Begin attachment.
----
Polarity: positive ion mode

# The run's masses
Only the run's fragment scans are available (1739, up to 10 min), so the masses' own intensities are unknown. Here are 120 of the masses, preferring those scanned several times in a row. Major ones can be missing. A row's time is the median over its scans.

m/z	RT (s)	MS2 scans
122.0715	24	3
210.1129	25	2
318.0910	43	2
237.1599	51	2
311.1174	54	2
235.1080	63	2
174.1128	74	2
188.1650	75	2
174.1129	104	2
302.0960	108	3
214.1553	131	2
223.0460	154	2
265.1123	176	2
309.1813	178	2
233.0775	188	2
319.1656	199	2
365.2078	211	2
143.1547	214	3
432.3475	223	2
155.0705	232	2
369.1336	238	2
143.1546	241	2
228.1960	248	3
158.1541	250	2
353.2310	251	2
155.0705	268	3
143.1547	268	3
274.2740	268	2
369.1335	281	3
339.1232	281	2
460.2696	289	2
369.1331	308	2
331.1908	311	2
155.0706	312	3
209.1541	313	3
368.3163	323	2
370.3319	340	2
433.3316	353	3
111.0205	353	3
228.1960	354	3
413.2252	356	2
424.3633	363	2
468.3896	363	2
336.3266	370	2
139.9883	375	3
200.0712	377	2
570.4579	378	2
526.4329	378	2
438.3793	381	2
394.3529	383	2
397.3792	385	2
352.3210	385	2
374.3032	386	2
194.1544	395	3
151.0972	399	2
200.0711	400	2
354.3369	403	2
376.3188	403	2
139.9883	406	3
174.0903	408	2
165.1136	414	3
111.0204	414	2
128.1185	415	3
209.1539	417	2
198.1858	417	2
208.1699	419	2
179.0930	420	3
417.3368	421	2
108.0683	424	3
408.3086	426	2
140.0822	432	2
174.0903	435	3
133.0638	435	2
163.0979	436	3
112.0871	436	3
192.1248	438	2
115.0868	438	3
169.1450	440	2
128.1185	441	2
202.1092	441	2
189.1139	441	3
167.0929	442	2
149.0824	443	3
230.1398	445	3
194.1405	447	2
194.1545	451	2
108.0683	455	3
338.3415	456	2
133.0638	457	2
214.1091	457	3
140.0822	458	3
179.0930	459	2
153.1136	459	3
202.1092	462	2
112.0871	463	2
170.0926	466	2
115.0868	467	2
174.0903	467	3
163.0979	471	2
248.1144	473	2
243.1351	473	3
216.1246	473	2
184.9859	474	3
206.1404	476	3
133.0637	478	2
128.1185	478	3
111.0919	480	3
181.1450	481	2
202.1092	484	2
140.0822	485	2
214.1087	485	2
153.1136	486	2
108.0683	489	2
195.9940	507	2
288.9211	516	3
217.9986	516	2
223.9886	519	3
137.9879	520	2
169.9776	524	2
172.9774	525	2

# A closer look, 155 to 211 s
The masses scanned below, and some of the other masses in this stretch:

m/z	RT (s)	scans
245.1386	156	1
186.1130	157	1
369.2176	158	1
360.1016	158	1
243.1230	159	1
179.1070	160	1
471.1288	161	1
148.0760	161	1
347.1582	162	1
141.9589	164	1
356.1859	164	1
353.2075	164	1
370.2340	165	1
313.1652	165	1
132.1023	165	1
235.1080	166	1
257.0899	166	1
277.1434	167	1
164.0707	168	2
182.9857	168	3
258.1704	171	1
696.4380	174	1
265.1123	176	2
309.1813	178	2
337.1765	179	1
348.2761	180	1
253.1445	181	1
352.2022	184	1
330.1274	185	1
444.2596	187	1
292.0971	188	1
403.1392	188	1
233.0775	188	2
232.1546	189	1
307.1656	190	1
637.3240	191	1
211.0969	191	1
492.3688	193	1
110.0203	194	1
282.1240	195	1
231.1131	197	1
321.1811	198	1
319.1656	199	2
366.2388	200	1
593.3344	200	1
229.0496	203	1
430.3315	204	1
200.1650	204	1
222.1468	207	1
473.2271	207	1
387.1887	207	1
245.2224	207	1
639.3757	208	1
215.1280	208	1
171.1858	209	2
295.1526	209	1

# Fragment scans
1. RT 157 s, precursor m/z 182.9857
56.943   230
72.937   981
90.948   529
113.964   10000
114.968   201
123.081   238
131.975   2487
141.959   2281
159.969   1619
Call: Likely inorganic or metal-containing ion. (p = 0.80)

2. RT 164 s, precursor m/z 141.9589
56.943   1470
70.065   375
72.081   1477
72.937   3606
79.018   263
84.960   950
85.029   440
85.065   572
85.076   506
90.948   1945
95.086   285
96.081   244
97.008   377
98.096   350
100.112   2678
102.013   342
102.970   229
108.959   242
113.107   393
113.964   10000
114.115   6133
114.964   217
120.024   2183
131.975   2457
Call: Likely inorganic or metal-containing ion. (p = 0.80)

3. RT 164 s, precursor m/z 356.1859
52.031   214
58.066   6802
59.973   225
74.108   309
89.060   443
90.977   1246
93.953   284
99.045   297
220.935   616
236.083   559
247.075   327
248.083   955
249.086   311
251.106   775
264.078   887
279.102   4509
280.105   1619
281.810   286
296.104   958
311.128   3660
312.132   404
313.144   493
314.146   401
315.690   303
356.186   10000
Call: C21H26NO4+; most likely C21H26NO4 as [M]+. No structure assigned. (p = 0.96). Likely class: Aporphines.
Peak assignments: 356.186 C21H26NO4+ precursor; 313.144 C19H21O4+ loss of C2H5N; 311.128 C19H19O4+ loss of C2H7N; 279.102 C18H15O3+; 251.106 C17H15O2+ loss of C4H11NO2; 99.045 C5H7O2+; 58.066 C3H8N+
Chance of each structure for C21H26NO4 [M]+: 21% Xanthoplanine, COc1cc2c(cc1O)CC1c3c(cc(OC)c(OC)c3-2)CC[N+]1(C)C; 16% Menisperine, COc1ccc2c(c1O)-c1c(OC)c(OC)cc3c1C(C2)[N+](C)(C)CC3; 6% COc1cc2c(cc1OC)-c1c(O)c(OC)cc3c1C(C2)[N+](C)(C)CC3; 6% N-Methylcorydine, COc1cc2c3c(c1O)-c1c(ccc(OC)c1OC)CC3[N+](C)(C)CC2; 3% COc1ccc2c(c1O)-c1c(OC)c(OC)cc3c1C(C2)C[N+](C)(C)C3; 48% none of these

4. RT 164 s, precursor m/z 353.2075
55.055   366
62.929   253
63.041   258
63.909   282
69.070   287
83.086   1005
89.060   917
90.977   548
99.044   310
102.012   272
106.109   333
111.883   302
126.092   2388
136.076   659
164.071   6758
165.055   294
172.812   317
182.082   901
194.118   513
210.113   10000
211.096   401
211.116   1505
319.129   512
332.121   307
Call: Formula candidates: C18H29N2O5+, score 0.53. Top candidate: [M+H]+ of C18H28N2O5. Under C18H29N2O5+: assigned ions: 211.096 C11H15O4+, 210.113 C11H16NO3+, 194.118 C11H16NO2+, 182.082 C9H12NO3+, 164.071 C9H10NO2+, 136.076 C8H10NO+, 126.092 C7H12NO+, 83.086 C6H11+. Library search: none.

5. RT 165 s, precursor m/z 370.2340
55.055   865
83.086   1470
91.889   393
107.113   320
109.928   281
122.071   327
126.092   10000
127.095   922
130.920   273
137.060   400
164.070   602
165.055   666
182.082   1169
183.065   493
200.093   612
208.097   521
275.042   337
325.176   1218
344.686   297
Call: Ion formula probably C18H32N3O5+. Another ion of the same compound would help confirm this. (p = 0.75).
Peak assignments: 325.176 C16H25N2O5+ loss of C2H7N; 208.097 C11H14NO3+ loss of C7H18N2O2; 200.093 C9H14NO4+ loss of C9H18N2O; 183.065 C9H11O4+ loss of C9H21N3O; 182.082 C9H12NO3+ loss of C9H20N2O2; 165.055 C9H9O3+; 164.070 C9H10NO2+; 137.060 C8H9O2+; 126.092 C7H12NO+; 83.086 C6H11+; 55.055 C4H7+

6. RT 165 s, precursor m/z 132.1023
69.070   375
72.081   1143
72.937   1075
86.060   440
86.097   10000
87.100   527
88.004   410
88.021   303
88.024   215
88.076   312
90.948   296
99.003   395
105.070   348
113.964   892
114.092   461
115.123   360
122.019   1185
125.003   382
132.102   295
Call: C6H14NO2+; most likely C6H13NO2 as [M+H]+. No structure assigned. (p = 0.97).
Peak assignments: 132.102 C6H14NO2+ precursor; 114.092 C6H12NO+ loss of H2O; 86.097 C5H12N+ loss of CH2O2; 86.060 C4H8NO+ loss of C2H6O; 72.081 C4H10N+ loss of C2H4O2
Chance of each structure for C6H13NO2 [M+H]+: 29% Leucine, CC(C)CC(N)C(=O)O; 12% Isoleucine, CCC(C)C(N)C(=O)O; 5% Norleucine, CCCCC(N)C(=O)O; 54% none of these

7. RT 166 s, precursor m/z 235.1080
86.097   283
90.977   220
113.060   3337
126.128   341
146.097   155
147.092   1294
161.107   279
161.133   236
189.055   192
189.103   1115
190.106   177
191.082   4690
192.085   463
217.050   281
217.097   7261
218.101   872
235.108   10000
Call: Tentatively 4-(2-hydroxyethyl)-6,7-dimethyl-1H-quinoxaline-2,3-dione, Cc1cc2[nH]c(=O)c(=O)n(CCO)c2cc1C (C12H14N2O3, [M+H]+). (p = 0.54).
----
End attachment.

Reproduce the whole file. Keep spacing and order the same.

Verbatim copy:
Polarity: positive ion mode

# The run's masses
Only the run's fragment scans are available (1739, up to 10 min), so the masses' own intensities are unknown. Here are 120 of the masses, preferring those scanned several times in a row. Major ones can be missing. A row's time is the median over its scans.

m/z	RT (s)	MS2 scans
122.0715	24	3
210.1129	25	2
318.0910	43	2
237.1599	51	2
311.1174	54	2
235.1080	63	2
174.1128	74	2
188.1650	75	2
174.1129	104	2
302.0960	108	3
214.1553	131	2
223.0460	154	2
265.1123	176	2
309.1813	178	2
233.0775	188	2
319.1656	199	2
365.2078	211	2
143.1547	214	3
432.3475	223	2
155.0705	232	2
369.1336	238	2
143.1546	241	2
228.1960	248	3
158.1541	250	2
353.2310	251	2
155.0705	268	3
143.1547	268	3
274.2740	268	2
369.1335	281	3
339.1232	281	2
460.2696	289	2
369.1331	308	2
331.1908	311	2
155.0706	312	3
209.1541	313	3
368.3163	323	2
370.3319	340	2
433.3316	353	3
111.0205	353	3
228.1960	354	3
413.2252	356	2
424.3633	363	2
468.3896	363	2
336.3266	370	2
139.9883	375	3
200.0712	377	2
570.4579	378	2
526.4329	378	2
438.3793	381	2
394.3529	383	2
397.3792	385	2
352.3210	385	2
374.3032	386	2
194.1544	395	3
151.0972	399	2
200.0711	400	2
354.3369	403	2
376.3188	403	2
139.9883	406	3
174.0903	408	2
165.1136	414	3
111.0204	414	2
128.1185	415	3
209.1539	417	2
198.1858	417	2
208.1699	419	2
179.0930	420	3
417.3368	421	2
108.0683	424	3
408.3086	426	2
140.0822	432	2
174.0903	435	3
133.0638	435	2
163.0979	436	3
112.0871	436	3
192.1248	438	2
115.0868	438	3
169.1450	440	2
128.1185	441	2
202.1092	441	2
189.1139	441	3
167.0929	442	2
149.0824	443	3
230.1398	445	3
194.1405	447	2
194.1545	451	2
108.0683	455	3
338.3415	456	2
133.0638	457	2
214.1091	457	3
140.0822	458	3
179.0930	459	2
153.1136	459	3
202.1092	462	2
112.0871	463	2
170.0926	466	2
115.0868	467	2
174.0903	467	3
163.0979	471	2
248.1144	473	2
243.1351	473	3
216.1246	473	2
184.9859	474	3
206.1404	476	3
133.0637	478	2
128.1185	478	3
111.0919	480	3
181.1450	481	2
202.1092	484	2
140.0822	485	2
214.1087	485	2
153.1136	486	2
108.0683	489	2
195.9940	507	2
288.9211	516	3
217.9986	516	2
223.9886	519	3
137.9879	520	2
169.9776	524	2
172.9774	525	2

# A closer look, 155 to 211 s
The masses scanned below, and some of the other masses in this stretch:

m/z	RT (s)	scans
245.1386	156	1
186.1130	157	1
369.2176	158	1
360.1016	158	1
243.1230	159	1
179.1070	160	1
471.1288	161	1
148.0760	161	1
347.1582	162	1
141.9589	164	1
356.1859	164	1
353.2075	164	1
370.2340	165	1
313.1652	165	1
132.1023	165	1
235.1080	166	1
257.0899	166	1
277.1434	167	1
164.0707	168	2
182.9857	168	3
258.1704	171	1
696.4380	174	1
265.1123	176	2
309.1813	178	2
337.1765	179	1
348.2761	180	1
253.1445	181	1
352.2022	184	1
330.1274	185	1
444.2596	187	1
292.0971	188	1
403.1392	188	1
233.0775	188	2
232.1546	189	1
307.1656	190	1
637.3240	191	1
211.0969	191	1
492.3688	193	1
110.0203	194	1
282.1240	195	1
231.1131	197	1
321.1811	198	1
319.1656	199	2
366.2388	200	1
593.3344	200	1
229.0496	203	1
430.3315	204	1
200.1650	204	1
222.1468	207	1
473.2271	207	1
387.1887	207	1
245.2224	207	1
639.3757	208	1
215.1280	208	1
171.1858	209	2
295.1526	209	1

# Fragment scans
1. RT 157 s, precursor m/z 182.9857
56.943   230
72.937   981
90.948   529
113.964   10000
114.968   201
123.081   238
131.975   2487
141.959   2281
159.969   1619
Call: Likely inorganic or metal-containing ion. (p = 0.80)

2. RT 164 s, precursor m/z 141.9589
56.943   1470
70.065   375
72.081   1477
72.937   3606
79.018   263
84.960   950
85.029   440
85.065   572
85.076   506
90.948   1945
95.086   285
96.081   244
97.008   377
98.096   350
100.112   2678
102.013   342
102.970   229
108.959   242
113.107   393
113.964   10000
114.115   6133
114.964   217
120.024   2183
131.975   2457
Call: Likely inorganic or metal-containing ion. (p = 0.80)

3. RT 164 s, precursor m/z 356.1859
52.031   214
58.066   6802
59.973   225
74.108   309
89.060   443
90.977   1246
93.953   284
99.045   297
220.935   616
236.083   559
247.075   327
248.083   955
249.086   311
251.106   775
264.078   887
279.102   4509
280.105   1619
281.810   286
296.104   958
311.128   3660
312.132   404
313.144   493
314.146   401
315.690   303
356.186   10000
Call: C21H26NO4+; most likely C21H26NO4 as [M]+. No structure assigned. (p = 0.96). Likely class: Aporphines.
Peak assignments: 356.186 C21H26NO4+ precursor; 313.144 C19H21O4+ loss of C2H5N; 311.128 C19H19O4+ loss of C2H7N; 279.102 C18H15O3+; 251.106 C17H15O2+ loss of C4H11NO2; 99.045 C5H7O2+; 58.066 C3H8N+
Chance of each structure for C21H26NO4 [M]+: 21% Xanthoplanine, COc1cc2c(cc1O)CC1c3c(cc(OC)c(OC)c3-2)CC[N+]1(C)C; 16% Menisperine, COc1ccc2c(c1O)-c1c(OC)c(OC)cc3c1C(C2)[N+](C)(C)CC3; 6% COc1cc2c(cc1OC)-c1c(O)c(OC)cc3c1C(C2)[N+](C)(C)CC3; 6% N-Methylcorydine, COc1cc2c3c(c1O)-c1c(ccc(OC)c1OC)CC3[N+](C)(C)CC2; 3% COc1ccc2c(c1O)-c1c(OC)c(OC)cc3c1C(C2)C[N+](C)(C)C3; 48% none of these

4. RT 164 s, precursor m/z 353.2075
55.055   366
62.929   253
63.041   258
63.909   282
69.070   287
83.086   1005
89.060   917
90.977   548
99.044   310
102.012   272
106.109   333
111.883   302
126.092   2388
136.076   659
164.071   6758
165.055   294
172.812   317
182.082   901
194.118   513
210.113   10000
211.096   401
211.116   1505
319.129   512
332.121   307
Call: Formula candidates: C18H29N2O5+, score 0.53. Top candidate: [M+H]+ of C18H28N2O5. Under C18H29N2O5+: assigned ions: 211.096 C11H15O4+, 210.113 C11H16NO3+, 194.118 C11H16NO2+, 182.082 C9H12NO3+, 164.071 C9H10NO2+, 136.076 C8H10NO+, 126.092 C7H12NO+, 83.086 C6H11+. Library search: none.

5. RT 165 s, precursor m/z 370.2340
55.055   865
83.086   1470
91.889   393
107.113   320
109.928   281
122.071   327
126.092   10000
127.095   922
130.920   273
137.060   400
164.070   602
165.055   666
182.082   1169
183.065   493
200.093   612
208.097   521
275.042   337
325.176   1218
344.686   297
Call: Ion formula probably C18H32N3O5+. Another ion of the same compound would help confirm this. (p = 0.75).
Peak assignments: 325.176 C16H25N2O5+ loss of C2H7N; 208.097 C11H14NO3+ loss of C7H18N2O2; 200.093 C9H14NO4+ loss of C9H18N2O; 183.065 C9H11O4+ loss of C9H21N3O; 182.082 C9H12NO3+ loss of C9H20N2O2; 165.055 C9H9O3+; 164.070 C9H10NO2+; 137.060 C8H9O2+; 126.092 C7H12NO+; 83.086 C6H11+; 55.055 C4H7+

6. RT 165 s, precursor m/z 132.1023
69.070   375
72.081   1143
72.937   1075
86.060   440
86.097   10000
87.100   527
88.004   410
88.021   303
88.024   215
88.076   312
90.948   296
99.003   395
105.070   348
113.964   892
114.092   461
115.123   360
122.019   1185
125.003   382
132.102   295
Call: C6H14NO2+; most likely C6H13NO2 as [M+H]+. No structure assigned. (p = 0.97).
Peak assignments: 132.102 C6H14NO2+ precursor; 114.092 C6H12NO+ loss of H2O; 86.097 C5H12N+ loss of CH2O2; 86.060 C4H8NO+ loss of C2H6O; 72.081 C4H10N+ loss of C2H4O2
Chance of each structure for C6H13NO2 [M+H]+: 29% Leucine, CC(C)CC(N)C(=O)O; 12% Isoleucine, CCC(C)C(N)C(=O)O; 5% Norleucine, CCCCC(N)C(=O)O; 54% none of these

7. RT 166 s, precursor m/z 235.1080
86.097   283
90.977   220
113.060   3337
126.128   341
146.097   155
147.092   1294
161.107   279
161.133   236
189.055   192
189.103   1115
190.106   177
191.082   4690
192.085   463
217.050   281
217.097   7261
218.101   872
235.108   10000
Call: Tentatively 4-(2-hydroxyethyl)-6,7-dimethyl-1H-quinoxaline-2,3-dione, Cc1cc2[nH]c(=O)c(=O)n(CCO)c2cc1C (C12H14N2O3, [M+H]+). (p = 0.54).